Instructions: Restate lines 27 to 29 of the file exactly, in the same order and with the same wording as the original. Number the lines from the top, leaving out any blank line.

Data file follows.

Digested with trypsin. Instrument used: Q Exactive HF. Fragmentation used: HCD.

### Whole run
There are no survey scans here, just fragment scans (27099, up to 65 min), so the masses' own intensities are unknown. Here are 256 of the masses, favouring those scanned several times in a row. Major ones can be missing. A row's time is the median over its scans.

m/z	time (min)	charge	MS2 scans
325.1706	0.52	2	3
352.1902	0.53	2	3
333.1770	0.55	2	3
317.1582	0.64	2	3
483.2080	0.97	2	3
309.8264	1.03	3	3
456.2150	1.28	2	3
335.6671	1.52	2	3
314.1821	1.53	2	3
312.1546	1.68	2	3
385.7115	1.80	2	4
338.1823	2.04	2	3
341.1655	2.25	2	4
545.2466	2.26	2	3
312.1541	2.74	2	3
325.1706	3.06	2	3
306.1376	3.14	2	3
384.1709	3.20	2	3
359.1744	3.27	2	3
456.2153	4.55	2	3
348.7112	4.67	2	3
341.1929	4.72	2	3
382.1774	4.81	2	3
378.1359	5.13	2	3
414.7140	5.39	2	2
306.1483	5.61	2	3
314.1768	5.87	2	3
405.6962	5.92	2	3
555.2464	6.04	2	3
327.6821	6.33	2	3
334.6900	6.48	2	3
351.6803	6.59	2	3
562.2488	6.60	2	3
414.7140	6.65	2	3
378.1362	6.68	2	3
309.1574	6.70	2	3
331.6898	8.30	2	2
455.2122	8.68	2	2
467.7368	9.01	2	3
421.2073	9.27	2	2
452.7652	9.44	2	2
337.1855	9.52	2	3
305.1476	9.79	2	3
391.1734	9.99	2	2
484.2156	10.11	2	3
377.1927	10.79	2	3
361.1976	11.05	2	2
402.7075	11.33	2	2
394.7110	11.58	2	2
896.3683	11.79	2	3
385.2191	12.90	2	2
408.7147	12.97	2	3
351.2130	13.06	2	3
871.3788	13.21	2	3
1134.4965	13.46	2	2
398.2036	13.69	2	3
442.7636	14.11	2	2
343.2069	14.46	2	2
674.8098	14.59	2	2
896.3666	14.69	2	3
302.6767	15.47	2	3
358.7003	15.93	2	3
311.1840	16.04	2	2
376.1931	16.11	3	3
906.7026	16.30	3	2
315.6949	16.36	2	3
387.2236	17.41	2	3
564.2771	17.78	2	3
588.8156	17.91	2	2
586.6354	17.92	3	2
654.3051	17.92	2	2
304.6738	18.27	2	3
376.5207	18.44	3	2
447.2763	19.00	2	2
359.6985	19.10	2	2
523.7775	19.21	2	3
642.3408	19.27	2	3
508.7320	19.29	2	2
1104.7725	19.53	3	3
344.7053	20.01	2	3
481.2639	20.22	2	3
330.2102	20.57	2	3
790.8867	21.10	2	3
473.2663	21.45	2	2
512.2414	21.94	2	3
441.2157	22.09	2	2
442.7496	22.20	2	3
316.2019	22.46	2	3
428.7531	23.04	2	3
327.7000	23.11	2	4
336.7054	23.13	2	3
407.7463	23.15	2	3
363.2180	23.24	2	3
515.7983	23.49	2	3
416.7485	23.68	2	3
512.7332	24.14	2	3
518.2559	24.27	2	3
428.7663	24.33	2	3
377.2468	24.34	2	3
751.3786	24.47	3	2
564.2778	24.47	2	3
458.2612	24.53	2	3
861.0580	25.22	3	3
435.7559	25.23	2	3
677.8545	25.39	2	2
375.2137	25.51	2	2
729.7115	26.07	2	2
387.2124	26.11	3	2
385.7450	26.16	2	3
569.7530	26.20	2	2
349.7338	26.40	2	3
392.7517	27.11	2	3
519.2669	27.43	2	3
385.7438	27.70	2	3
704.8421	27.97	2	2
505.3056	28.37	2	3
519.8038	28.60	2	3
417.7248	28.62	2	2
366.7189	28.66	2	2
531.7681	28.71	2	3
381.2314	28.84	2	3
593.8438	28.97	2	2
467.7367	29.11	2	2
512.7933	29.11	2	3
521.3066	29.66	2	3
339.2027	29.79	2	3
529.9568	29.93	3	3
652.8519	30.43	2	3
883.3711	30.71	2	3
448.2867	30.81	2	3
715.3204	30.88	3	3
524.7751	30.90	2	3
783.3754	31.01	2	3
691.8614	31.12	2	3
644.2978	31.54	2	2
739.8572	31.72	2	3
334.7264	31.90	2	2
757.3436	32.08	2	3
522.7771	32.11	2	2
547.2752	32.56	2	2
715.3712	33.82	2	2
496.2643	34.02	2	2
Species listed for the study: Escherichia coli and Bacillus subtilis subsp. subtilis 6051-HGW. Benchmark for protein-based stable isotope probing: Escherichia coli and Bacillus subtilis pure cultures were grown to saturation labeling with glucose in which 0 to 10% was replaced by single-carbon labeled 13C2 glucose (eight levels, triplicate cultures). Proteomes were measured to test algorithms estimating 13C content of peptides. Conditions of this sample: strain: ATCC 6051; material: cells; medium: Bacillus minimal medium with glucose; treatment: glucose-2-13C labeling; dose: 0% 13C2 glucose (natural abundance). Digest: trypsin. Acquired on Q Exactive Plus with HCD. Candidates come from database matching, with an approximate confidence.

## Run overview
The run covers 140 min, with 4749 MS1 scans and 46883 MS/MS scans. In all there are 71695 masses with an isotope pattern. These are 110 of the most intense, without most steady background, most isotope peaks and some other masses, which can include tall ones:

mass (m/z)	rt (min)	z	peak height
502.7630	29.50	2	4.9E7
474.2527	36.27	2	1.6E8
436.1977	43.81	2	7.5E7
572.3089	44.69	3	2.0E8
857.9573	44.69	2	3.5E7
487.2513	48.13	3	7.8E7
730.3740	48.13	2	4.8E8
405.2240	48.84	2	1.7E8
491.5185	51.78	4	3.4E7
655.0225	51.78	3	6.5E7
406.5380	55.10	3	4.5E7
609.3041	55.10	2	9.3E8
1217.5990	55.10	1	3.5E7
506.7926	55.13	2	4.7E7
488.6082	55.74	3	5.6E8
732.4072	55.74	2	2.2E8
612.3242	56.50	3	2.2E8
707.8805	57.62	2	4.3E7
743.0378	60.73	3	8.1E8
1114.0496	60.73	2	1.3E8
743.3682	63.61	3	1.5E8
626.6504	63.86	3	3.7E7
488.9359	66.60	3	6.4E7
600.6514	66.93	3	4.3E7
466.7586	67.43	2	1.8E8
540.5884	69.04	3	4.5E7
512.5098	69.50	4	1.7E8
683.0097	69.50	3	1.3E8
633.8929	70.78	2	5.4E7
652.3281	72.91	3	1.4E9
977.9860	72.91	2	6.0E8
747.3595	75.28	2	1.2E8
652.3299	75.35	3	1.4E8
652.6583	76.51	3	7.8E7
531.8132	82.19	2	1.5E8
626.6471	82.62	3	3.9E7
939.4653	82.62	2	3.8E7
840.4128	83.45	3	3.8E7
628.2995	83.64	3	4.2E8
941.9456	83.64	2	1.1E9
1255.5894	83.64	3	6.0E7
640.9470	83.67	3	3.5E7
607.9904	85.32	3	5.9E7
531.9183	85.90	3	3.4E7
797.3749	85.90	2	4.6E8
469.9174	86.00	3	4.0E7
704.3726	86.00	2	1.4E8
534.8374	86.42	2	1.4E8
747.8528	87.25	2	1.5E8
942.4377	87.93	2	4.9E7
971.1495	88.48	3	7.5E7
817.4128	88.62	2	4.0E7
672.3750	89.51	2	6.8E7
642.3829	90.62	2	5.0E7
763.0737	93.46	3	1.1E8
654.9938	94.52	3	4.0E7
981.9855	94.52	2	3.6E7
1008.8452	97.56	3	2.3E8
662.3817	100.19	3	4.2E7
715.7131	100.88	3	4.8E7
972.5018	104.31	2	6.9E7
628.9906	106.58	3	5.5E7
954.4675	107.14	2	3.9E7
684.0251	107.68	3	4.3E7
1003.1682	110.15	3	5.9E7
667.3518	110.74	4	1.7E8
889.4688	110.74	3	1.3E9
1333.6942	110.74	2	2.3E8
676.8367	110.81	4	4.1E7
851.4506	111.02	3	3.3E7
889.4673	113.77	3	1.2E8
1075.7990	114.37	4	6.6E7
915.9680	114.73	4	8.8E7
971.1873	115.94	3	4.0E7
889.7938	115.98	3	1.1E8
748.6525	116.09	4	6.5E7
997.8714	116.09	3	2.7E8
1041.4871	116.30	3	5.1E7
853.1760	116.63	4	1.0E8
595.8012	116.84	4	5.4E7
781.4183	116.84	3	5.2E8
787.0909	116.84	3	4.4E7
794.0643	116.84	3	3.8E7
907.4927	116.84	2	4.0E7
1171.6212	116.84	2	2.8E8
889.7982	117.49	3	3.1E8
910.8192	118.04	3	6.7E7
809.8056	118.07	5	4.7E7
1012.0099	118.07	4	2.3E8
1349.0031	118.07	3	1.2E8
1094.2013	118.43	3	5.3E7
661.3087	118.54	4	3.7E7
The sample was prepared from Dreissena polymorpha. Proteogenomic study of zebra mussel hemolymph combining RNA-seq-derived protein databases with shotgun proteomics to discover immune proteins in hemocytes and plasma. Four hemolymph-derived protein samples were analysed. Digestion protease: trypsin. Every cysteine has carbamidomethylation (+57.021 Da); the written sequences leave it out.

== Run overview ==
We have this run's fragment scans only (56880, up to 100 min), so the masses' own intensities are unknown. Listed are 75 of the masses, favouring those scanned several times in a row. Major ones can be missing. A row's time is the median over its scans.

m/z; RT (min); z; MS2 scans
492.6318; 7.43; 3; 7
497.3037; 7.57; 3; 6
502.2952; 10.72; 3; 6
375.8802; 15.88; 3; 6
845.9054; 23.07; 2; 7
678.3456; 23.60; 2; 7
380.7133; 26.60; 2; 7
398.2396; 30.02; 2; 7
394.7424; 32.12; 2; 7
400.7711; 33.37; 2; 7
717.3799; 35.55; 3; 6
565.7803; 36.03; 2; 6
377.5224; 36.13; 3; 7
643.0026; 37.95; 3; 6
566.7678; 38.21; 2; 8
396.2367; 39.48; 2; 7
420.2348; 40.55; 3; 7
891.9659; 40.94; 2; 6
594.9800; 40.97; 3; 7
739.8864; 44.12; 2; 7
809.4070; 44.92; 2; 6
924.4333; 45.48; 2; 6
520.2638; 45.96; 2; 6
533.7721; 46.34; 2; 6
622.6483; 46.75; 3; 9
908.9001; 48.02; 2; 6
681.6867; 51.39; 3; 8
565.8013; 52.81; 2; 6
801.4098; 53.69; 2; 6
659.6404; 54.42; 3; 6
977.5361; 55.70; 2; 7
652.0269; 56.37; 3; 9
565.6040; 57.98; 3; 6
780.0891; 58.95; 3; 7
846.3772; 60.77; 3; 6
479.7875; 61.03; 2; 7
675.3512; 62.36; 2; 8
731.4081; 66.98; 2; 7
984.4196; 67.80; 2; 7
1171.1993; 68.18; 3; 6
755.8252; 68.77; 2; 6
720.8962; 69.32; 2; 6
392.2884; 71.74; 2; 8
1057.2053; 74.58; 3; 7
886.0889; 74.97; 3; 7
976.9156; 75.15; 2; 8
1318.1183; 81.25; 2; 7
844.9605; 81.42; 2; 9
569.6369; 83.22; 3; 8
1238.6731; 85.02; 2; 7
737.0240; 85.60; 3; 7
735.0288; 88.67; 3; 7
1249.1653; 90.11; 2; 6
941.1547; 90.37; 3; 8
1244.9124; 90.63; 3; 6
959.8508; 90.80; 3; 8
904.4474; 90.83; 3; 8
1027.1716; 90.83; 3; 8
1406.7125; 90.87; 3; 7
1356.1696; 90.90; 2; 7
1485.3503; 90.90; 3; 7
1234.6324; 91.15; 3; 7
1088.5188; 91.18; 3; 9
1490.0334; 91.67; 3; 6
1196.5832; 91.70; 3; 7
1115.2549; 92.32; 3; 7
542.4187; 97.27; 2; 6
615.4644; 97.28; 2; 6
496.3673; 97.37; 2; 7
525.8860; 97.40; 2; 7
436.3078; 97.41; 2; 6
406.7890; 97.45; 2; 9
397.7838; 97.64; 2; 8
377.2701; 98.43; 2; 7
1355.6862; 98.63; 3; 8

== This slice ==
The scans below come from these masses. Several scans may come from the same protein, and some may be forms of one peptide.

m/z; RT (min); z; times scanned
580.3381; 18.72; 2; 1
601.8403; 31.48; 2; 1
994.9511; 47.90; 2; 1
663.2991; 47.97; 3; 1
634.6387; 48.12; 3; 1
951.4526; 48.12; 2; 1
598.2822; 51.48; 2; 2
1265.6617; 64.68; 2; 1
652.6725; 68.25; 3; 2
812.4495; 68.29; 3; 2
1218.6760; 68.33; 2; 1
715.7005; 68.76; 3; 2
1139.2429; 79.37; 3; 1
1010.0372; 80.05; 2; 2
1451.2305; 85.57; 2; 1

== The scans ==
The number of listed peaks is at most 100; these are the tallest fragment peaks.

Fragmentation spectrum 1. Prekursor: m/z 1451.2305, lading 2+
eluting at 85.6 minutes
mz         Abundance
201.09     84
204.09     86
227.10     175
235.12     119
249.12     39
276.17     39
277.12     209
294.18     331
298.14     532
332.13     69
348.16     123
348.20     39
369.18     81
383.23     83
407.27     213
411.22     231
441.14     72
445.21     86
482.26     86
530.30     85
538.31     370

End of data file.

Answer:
382.1774	4.81	2	3
378.1359	5.13	2	3
414.7140	5.39	2	2